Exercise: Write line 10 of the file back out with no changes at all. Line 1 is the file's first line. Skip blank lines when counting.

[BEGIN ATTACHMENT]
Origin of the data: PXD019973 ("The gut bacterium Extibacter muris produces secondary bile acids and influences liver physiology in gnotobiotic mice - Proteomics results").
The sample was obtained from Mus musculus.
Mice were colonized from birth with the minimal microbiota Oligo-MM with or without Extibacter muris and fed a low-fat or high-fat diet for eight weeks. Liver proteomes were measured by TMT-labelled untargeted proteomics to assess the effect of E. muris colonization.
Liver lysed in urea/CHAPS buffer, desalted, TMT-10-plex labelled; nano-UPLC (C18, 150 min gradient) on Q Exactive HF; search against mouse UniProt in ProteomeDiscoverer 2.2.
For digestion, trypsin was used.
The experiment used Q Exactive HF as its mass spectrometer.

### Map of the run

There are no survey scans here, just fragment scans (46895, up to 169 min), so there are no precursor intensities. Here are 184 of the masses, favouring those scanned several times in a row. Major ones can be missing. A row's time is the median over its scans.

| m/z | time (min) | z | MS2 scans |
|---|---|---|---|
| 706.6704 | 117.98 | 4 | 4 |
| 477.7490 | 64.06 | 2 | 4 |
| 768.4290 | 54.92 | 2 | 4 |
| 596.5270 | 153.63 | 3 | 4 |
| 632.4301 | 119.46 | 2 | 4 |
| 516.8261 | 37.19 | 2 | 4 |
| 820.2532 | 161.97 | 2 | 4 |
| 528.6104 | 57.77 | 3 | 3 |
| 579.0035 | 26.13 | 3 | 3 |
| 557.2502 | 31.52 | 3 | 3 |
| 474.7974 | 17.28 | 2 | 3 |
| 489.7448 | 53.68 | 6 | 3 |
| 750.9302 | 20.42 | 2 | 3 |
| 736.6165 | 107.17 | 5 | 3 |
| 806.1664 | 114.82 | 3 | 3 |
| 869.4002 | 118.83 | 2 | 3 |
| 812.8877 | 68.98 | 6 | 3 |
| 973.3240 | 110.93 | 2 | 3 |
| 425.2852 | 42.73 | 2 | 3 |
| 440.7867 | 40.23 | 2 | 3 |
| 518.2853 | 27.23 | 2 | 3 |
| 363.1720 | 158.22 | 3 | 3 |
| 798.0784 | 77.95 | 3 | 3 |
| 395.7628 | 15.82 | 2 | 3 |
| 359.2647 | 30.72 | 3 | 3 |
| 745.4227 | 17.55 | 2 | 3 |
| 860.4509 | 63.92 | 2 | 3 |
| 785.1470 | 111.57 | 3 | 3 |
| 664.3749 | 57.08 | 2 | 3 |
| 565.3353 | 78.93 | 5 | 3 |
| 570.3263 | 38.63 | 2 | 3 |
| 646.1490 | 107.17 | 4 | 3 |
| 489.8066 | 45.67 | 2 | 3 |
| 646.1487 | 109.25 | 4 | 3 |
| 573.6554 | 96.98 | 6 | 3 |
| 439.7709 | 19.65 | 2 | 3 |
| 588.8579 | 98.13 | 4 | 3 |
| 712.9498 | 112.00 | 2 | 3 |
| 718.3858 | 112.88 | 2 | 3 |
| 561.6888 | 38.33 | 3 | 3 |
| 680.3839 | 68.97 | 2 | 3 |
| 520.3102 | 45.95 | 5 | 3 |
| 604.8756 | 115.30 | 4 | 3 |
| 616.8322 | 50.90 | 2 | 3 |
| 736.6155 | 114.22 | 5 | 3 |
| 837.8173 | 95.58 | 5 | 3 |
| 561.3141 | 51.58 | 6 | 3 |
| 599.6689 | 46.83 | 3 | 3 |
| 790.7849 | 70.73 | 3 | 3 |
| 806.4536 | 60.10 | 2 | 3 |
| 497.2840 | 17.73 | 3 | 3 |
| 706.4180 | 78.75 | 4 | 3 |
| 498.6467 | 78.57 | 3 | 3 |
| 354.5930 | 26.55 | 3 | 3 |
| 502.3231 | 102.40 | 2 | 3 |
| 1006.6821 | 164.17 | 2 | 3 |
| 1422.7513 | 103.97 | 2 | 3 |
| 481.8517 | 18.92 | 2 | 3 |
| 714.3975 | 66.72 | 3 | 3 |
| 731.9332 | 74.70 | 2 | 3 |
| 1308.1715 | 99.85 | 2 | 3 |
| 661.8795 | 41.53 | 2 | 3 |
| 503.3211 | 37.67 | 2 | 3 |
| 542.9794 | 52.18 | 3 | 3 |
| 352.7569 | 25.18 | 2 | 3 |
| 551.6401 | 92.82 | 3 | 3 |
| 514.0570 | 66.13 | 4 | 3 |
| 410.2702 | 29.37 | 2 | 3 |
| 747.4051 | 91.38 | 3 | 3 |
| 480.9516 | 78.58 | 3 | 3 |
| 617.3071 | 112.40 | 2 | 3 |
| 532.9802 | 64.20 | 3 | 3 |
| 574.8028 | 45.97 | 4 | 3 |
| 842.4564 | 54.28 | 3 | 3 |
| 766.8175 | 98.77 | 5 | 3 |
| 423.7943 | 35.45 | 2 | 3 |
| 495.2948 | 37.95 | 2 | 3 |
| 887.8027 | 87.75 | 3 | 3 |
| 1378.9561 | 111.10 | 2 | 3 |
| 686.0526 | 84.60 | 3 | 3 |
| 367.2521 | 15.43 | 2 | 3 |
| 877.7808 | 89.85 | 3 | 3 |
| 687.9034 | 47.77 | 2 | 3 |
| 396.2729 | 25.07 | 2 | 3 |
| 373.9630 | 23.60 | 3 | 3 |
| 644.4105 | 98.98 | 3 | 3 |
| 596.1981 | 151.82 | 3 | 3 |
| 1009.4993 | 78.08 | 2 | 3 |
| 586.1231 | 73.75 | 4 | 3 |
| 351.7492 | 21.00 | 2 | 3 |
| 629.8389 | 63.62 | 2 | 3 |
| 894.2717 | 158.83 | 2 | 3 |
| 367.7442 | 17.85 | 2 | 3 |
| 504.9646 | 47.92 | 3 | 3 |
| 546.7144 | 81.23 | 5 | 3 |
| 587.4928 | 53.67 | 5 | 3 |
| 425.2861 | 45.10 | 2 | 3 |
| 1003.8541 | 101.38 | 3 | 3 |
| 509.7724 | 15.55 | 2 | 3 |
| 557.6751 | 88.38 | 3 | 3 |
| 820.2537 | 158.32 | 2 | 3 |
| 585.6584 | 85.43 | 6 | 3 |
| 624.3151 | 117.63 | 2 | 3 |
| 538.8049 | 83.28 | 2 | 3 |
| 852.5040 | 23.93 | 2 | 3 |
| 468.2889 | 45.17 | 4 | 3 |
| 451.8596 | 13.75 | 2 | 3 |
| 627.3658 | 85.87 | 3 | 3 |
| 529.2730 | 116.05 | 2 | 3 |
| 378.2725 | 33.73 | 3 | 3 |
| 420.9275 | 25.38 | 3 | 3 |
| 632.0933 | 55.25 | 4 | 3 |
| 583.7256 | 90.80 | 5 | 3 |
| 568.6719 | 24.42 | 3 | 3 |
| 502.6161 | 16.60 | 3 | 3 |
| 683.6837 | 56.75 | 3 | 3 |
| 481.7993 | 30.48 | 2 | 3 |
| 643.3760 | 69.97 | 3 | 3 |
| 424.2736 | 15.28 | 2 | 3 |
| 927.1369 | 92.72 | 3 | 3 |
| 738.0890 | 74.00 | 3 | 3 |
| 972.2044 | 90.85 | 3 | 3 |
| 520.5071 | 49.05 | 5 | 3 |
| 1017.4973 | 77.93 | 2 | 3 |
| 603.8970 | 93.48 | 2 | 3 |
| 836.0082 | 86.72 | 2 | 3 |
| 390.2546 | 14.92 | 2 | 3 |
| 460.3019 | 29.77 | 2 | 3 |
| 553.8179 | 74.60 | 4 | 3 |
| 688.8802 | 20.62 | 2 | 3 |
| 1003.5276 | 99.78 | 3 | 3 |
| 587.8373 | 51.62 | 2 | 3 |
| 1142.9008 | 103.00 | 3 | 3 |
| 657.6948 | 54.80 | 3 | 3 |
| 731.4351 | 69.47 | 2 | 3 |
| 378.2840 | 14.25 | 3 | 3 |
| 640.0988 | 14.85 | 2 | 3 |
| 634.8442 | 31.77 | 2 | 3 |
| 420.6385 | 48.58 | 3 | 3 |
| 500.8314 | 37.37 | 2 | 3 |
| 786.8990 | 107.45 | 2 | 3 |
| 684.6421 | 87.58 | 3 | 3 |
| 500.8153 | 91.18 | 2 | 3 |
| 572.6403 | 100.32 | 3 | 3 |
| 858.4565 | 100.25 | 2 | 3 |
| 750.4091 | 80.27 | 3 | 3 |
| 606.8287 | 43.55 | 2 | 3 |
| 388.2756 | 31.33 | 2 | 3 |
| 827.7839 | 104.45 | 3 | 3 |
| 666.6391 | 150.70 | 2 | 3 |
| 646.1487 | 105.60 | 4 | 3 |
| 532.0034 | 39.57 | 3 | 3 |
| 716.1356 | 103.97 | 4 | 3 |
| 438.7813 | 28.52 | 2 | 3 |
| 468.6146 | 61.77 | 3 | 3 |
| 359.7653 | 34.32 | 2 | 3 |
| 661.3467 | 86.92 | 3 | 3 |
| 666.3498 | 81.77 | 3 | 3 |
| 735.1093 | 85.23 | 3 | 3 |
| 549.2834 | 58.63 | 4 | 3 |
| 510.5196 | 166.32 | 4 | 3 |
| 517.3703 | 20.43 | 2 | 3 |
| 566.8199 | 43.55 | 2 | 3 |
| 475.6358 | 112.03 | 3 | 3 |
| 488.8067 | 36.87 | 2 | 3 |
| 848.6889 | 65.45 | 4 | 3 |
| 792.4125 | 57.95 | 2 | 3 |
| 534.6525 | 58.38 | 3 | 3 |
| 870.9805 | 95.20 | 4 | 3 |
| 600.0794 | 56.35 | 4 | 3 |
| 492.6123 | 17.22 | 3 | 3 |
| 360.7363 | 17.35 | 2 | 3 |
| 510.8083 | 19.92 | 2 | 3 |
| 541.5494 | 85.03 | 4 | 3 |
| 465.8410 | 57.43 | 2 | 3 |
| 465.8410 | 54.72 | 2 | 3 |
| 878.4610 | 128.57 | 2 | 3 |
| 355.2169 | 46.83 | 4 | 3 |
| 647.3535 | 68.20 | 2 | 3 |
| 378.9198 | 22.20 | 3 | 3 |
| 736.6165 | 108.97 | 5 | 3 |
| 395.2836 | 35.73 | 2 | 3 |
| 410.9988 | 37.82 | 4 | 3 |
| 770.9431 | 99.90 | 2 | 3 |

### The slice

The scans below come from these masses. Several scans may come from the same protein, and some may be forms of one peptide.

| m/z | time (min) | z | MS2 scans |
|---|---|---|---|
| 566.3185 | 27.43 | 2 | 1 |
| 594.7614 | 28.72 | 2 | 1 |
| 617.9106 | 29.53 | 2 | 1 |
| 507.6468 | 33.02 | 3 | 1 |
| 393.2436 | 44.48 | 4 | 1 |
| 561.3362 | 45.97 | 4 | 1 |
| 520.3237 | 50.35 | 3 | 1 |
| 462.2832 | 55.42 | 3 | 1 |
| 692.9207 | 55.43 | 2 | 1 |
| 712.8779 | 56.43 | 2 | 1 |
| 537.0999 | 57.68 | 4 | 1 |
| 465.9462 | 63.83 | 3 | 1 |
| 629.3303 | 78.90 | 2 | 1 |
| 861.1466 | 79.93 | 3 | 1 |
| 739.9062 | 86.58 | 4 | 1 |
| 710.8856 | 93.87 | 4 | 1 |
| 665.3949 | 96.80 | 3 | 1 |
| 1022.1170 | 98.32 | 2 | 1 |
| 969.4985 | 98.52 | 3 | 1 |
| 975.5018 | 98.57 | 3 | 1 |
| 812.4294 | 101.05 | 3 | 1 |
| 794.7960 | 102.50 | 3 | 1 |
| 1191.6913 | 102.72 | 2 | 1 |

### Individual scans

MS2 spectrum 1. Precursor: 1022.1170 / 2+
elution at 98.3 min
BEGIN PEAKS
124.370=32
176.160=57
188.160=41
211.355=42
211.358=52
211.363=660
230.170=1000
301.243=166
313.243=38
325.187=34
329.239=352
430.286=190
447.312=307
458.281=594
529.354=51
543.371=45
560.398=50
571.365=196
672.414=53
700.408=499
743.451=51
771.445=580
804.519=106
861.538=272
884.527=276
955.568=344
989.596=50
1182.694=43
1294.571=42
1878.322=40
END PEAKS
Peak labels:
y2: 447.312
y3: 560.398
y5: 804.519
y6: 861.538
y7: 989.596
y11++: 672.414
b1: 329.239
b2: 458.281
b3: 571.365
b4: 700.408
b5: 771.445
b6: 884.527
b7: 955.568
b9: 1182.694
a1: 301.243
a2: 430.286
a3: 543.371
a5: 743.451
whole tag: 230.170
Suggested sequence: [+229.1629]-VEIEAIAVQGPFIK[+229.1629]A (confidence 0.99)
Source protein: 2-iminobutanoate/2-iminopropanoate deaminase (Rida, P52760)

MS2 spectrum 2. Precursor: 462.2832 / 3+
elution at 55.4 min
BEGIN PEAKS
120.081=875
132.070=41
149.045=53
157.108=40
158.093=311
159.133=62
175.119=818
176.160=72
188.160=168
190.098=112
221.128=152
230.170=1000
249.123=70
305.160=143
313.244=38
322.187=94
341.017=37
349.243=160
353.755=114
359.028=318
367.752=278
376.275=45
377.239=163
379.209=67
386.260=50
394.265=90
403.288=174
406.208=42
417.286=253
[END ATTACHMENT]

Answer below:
|---|---|---|---|